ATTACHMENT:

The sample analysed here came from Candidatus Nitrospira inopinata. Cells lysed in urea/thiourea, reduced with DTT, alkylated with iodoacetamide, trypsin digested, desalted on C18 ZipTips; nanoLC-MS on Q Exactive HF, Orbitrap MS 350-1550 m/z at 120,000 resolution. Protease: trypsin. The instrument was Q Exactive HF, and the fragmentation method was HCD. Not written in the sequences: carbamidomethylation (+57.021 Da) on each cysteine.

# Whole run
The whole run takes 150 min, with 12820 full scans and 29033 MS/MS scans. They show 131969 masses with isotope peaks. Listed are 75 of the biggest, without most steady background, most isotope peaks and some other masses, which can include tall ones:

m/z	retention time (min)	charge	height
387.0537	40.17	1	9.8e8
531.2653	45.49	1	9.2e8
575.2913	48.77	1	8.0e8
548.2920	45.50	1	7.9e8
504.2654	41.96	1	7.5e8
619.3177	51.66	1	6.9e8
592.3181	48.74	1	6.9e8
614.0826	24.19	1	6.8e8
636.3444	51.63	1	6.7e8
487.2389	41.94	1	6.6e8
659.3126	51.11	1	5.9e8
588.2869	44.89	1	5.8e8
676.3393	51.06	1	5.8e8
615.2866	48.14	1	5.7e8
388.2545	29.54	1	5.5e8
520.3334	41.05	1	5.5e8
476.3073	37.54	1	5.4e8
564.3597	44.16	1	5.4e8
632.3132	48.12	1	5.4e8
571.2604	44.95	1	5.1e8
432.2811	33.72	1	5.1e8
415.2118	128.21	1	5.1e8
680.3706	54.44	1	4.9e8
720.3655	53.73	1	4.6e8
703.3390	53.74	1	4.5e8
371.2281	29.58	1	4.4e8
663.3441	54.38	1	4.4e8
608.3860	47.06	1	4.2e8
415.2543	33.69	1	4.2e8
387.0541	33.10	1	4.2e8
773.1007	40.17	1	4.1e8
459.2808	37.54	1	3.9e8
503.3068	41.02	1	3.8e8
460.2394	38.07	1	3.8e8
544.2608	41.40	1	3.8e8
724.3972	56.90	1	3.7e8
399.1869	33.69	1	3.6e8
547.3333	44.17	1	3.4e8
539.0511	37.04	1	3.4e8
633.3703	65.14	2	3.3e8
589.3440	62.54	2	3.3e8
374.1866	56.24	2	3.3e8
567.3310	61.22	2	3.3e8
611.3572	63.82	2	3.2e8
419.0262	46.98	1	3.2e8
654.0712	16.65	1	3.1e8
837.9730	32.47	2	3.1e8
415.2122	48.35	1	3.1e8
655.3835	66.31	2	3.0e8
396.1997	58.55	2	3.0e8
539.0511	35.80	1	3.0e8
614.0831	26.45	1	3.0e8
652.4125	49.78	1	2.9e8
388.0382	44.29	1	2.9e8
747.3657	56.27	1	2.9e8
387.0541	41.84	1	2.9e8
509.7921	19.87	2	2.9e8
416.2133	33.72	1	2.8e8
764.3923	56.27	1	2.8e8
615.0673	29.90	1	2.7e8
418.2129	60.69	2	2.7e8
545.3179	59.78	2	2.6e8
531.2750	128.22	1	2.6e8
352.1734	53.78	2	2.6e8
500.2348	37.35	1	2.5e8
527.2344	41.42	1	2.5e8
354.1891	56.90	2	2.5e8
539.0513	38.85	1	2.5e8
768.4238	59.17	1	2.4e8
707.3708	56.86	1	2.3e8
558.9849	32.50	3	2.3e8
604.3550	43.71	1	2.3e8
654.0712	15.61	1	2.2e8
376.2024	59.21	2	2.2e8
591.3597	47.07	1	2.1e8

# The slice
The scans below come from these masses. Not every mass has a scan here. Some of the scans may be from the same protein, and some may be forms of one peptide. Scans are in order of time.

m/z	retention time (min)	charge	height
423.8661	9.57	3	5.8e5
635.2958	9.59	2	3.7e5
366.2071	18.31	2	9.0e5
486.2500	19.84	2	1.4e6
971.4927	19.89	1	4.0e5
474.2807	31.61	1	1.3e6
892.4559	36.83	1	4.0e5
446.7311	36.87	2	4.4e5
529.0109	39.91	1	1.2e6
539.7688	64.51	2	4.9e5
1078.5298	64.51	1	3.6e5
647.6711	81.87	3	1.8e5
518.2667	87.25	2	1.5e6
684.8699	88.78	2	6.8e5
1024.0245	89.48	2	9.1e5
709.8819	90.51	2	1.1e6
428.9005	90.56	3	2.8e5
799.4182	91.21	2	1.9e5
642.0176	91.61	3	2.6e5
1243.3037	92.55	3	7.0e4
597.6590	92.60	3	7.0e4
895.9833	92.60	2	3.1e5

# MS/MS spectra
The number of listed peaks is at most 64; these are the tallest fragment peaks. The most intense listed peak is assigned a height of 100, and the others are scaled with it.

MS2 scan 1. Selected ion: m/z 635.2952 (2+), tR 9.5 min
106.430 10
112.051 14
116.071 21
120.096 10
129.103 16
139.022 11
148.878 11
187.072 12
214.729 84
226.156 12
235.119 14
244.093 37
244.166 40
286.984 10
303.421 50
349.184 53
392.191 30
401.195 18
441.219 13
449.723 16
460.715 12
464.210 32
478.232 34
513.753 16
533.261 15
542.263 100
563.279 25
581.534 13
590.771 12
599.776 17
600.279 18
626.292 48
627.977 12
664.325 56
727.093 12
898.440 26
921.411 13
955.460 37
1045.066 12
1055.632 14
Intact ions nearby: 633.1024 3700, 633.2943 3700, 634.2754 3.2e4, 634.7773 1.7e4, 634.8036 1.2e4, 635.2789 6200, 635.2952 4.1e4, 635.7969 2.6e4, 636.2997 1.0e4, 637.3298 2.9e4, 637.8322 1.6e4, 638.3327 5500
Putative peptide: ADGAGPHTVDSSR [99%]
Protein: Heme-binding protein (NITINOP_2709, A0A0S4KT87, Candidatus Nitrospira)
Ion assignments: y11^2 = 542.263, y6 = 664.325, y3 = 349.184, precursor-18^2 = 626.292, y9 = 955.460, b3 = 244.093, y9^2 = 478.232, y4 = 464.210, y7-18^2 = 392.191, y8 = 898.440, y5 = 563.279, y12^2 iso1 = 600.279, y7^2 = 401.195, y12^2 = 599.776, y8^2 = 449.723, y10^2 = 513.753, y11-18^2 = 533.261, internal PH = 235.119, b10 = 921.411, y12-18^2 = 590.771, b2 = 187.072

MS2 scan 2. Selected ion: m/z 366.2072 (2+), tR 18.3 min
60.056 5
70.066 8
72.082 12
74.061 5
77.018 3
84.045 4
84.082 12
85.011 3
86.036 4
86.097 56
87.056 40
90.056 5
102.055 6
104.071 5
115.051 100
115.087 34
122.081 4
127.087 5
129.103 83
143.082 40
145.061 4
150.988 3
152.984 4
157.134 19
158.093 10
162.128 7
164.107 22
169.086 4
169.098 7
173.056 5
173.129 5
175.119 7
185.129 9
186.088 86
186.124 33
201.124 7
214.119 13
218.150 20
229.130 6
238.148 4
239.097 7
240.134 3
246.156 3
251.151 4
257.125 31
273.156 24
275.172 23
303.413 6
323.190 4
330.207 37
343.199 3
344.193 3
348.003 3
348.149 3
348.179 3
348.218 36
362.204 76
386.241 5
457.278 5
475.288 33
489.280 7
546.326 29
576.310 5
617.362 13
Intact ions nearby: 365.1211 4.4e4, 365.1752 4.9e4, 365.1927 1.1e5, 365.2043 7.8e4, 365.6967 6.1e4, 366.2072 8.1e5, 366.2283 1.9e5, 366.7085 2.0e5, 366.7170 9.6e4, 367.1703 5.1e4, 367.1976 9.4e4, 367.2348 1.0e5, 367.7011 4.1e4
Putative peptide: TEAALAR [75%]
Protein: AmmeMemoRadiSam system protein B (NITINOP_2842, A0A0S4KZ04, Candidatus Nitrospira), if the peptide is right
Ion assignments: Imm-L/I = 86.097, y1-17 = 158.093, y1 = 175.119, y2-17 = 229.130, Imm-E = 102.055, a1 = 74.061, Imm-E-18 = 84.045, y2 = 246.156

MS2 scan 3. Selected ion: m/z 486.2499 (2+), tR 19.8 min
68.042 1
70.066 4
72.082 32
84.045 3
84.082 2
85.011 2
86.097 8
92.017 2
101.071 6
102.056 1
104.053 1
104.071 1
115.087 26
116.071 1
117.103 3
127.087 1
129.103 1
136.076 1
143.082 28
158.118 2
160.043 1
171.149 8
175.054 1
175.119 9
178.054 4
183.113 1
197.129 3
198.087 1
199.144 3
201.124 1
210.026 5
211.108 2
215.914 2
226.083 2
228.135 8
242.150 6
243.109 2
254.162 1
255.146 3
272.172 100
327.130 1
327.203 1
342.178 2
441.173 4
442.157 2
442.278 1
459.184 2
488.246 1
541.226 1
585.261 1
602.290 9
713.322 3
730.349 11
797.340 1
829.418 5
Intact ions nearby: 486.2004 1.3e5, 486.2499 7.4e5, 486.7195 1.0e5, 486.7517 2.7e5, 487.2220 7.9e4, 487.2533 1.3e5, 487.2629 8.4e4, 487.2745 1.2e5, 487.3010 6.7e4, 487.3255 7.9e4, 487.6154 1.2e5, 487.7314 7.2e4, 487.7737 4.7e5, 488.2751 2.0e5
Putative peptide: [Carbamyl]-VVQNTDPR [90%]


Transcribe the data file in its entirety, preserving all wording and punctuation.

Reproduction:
The sample analysed here came from Candidatus Nitrospira inopinata. Cells lysed in urea/thiourea, reduced with DTT, alkylated with iodoacetamide, trypsin digested, desalted on C18 ZipTips; nanoLC-MS on Q Exactive HF, Orbitrap MS 350-1550 m/z at 120,000 resolution. Protease: trypsin. The instrument was Q Exactive HF, and the fragmentation method was HCD. Not written in the sequences: carbamidomethylation (+57.021 Da) on each cysteine.

# Whole run
The whole run takes 150 min, with 12820 full scans and 29033 MS/MS scans. They show 131969 masses with isotope peaks. Listed are 75 of the biggest, without most steady background, most isotope peaks and some other masses, which can include tall ones:

m/z	retention time (min)	charge	height
387.0537	40.17	1	9.8e8
531.2653	45.49	1	9.2e8
575.2913	48.77	1	8.0e8
548.2920	45.50	1	7.9e8
504.2654	41.96	1	7.5e8
619.3177	51.66	1	6.9e8
592.3181	48.74	1	6.9e8
614.0826	24.19	1	6.8e8
636.3444	51.63	1	6.7e8
487.2389	41.94	1	6.6e8
659.3126	51.11	1	5.9e8
588.2869	44.89	1	5.8e8
676.3393	51.06	1	5.8e8
615.2866	48.14	1	5.7e8
388.2545	29.54	1	5.5e8
520.3334	41.05	1	5.5e8
476.3073	37.54	1	5.4e8
564.3597	44.16	1	5.4e8
632.3132	48.12	1	5.4e8
571.2604	44.95	1	5.1e8
432.2811	33.72	1	5.1e8
415.2118	128.21	1	5.1e8
680.3706	54.44	1	4.9e8
720.3655	53.73	1	4.6e8
703.3390	53.74	1	4.5e8
371.2281	29.58	1	4.4e8
663.3441	54.38	1	4.4e8
608.3860	47.06	1	4.2e8
415.2543	33.69	1	4.2e8
387.0541	33.10	1	4.2e8
773.1007	40.17	1	4.1e8
459.2808	37.54	1	3.9e8
503.3068	41.02	1	3.8e8
460.2394	38.07	1	3.8e8
544.2608	41.40	1	3.8e8
724.3972	56.90	1	3.7e8
399.1869	33.69	1	3.6e8
547.3333	44.17	1	3.4e8
539.0511	37.04	1	3.4e8
633.3703	65.14	2	3.3e8
589.3440	62.54	2	3.3e8
374.1866	56.24	2	3.3e8
567.3310	61.22	2	3.3e8
611.3572	63.82	2	3.2e8
419.0262	46.98	1	3.2e8
654.0712	16.65	1	3.1e8
837.9730	32.47	2	3.1e8
415.2122	48.35	1	3.1e8
655.3835	66.31	2	3.0e8
396.1997	58.55	2	3.0e8
539.0511	35.80	1	3.0e8
614.0831	26.45	1	3.0e8
652.4125	49.78	1	2.9e8
388.0382	44.29	1	2.9e8
747.3657	56.27	1	2.9e8
387.0541	41.84	1	2.9e8
509.7921	19.87	2	2.9e8
416.2133	33.72	1	2.8e8
764.3923	56.27	1	2.8e8
615.0673	29.90	1	2.7e8
418.2129	60.69	2	2.7e8
545.3179	59.78	2	2.6e8
531.2750	128.22	1	2.6e8
352.1734	53.78	2	2.6e8
500.2348	37.35	1	2.5e8
527.2344	41.42	1	2.5e8
354.1891	56.90	2	2.5e8
539.0513	38.85	1	2.5e8
768.4238	59.17	1	2.4e8
707.3708	56.86	1	2.3e8
558.9849	32.50	3	2.3e8
604.3550	43.71	1	2.3e8
654.0712	15.61	1	2.2e8
376.2024	59.21	2	2.2e8
591.3597	47.07	1	2.1e8

# The slice
The scans below come from these masses. Not every mass has a scan here. Some of the scans may be from the same protein, and some may be forms of one peptide. Scans are in order of time.

m/z	retention time (min)	charge	height
423.8661	9.57	3	5.8e5
635.2958	9.59	2	3.7e5
366.2071	18.31	2	9.0e5
486.2500	19.84	2	1.4e6
971.4927	19.89	1	4.0e5
474.2807	31.61	1	1.3e6
892.4559	36.83	1	4.0e5
446.7311	36.87	2	4.4e5
529.0109	39.91	1	1.2e6
539.7688	64.51	2	4.9e5
1078.5298	64.51	1	3.6e5
647.6711	81.87	3	1.8e5
518.2667	87.25	2	1.5e6
684.8699	88.78	2	6.8e5
1024.0245	89.48	2	9.1e5
709.8819	90.51	2	1.1e6
428.9005	90.56	3	2.8e5
799.4182	91.21	2	1.9e5
642.0176	91.61	3	2.6e5
1243.3037	92.55	3	7.0e4
597.6590	92.60	3	7.0e4
895.9833	92.60	2	3.1e5

# MS/MS spectra
The number of listed peaks is at most 64; these are the tallest fragment peaks. The most intense listed peak is assigned a height of 100, and the others are scaled with it.

MS2 scan 1. Selected ion: m/z 635.2952 (2+), tR 9.5 min
106.430 10
112.051 14
116.071 21
120.096 10
129.103 16
139.022 11
148.878 11
187.072 12
214.729 84
226.156 12
235.119 14
244.093 37
244.166 40
286.984 10
303.421 50
349.184 53
392.191 30
401.195 18
441.219 13
449.723 16
460.715 12
464.210 32
478.232 34
513.753 16
533.261 15
542.263 100
563.279 25
581.534 13
590.771 12
599.776 17
600.279 18
626.292 48
627.977 12
664.325 56
727.093 12
898.440 26
921.411 13
955.460 37
1045.066 12
1055.632 14
Intact ions nearby: 633.1024 3700, 633.2943 3700, 634.2754 3.2e4, 634.7773 1.7e4, 634.8036 1.2e4, 635.2789 6200, 635.2952 4.1e4, 635.7969 2.6e4, 636.2997 1.0e4, 637.3298 2.9e4, 637.8322 1.6e4, 638.3327 5500
Putative peptide: ADGAGPHTVDSSR [99%]
Protein: Heme-binding protein (NITINOP_2709, A0A0S4KT87, Candidatus Nitrospira)
Ion assignments: y11^2 = 542.263, y6 = 664.325, y3 = 349.184, precursor-18^2 = 626.292, y9 = 955.460, b3 = 244.093, y9^2 = 478.232, y4 = 464.210, y7-18^2 = 392.191, y8 = 898.440, y5 = 563.279, y12^2 iso1 = 600.279, y7^2 = 401.195, y12^2 = 599.776, y8^2 = 449.723, y10^2 = 513.753, y11-18^2 = 533.261, internal PH = 235.119, b10 = 921.411, y12-18^2 = 590.771, b2 = 187.072

MS2 scan 2. Selected ion: m/z 366.2072 (2+), tR 18.3 min
60.056 5
70.066 8
72.082 12
74.061 5
77.018 3
84.045 4
84.082 12
85.011 3
86.036 4
86.097 56
87.056 40
90.056 5
102.055 6
104.071 5
115.051 100
115.087 34
122.081 4
127.087 5
129.103 83
143.082 40
145.061 4
150.988 3
152.984 4
157.134 19
158.093 10
162.128 7
164.107 22
169.086 4
169.098 7
173.056 5
173.129 5
175.119 7
185.129 9
186.088 86
186.124 33
201.124 7
214.119 13
218.150 20
229.130 6
238.148 4
239.097 7
240.134 3
246.156 3
251.151 4
257.125 31
273.156 24
275.172 23
303.413 6
323.190 4
330.207 37
343.199 3
344.193 3
348.003 3
348.149 3
348.179 3
348.218 36
362.204 76
386.241 5
457.278 5
475.288 33
489.280 7
546.326 29
576.310 5
617.362 13
Intact ions nearby: 365.1211 4.4e4, 365.1752 4.9e4, 365.1927 1.1e5, 365.2043 7.8e4, 365.6967 6.1e4, 366.2072 8.1e5, 366.2283 1.9e5, 366.7085 2.0e5, 366.7170 9.6e4, 367.1703 5.1e4, 367.1976 9.4e4, 367.2348 1.0e5, 367.7011 4.1e4
Putative peptide: TEAALAR [75%]
Protein: AmmeMemoRadiSam system protein B (NITINOP_2842, A0A0S4KZ04, Candidatus Nitrospira), if the peptide is right
Ion assignments: Imm-L/I = 86.097, y1-17 = 158.093, y1 = 175.119, y2-17 = 229.130, Imm-E = 102.055, a1 = 74.061, Imm-E-18 = 84.045, y2 = 246.156

MS2 scan 3. Selected ion: m/z 486.2499 (2+), tR 19.8 min
68.042 1
70.066 4
72.082 32
84.045 3
84.082 2
85.011 2
86.097 8
92.017 2
101.071 6
102.056 1
104.053 1
104.071 1
115.087 26
116.071 1
117.103 3
127.087 1
129.103 1
136.076 1
143.082 28
158.118 2
160.043 1
171.149 8
175.054 1
175.119 9
178.054 4
183.113 1
197.129 3
198.087 1
199.144 3
201.124 1
210.026 5
211.108 2
215.914 2
226.083 2
228.135 8
242.150 6
243.109 2
254.162 1
255.146 3
272.172 100
327.130 1
327.203 1
342.178 2
441.173 4
442.157 2
442.278 1
459.184 2
488.246 1
541.226 1
585.261 1
602.290 9
713.322 3
730.349 11
797.340 1
829.418 5
Intact ions nearby: 486.2004 1.3e5, 486.2499 7.4e5, 486.7195 1.0e5, 486.7517 2.7e5, 487.2220 7.9e4, 487.2533 1.3e5, 487.2629 8.4e4, 487.2745 1.2e5, 487.3010 6.7e4, 487.3255 7.9e4, 487.6154 1.2e5, 487.7314 7.2e4, 487.7737 4.7e5, 488.2751 2.0e5
Putative peptide: [Carbamyl]-VVQNTDPR [90%]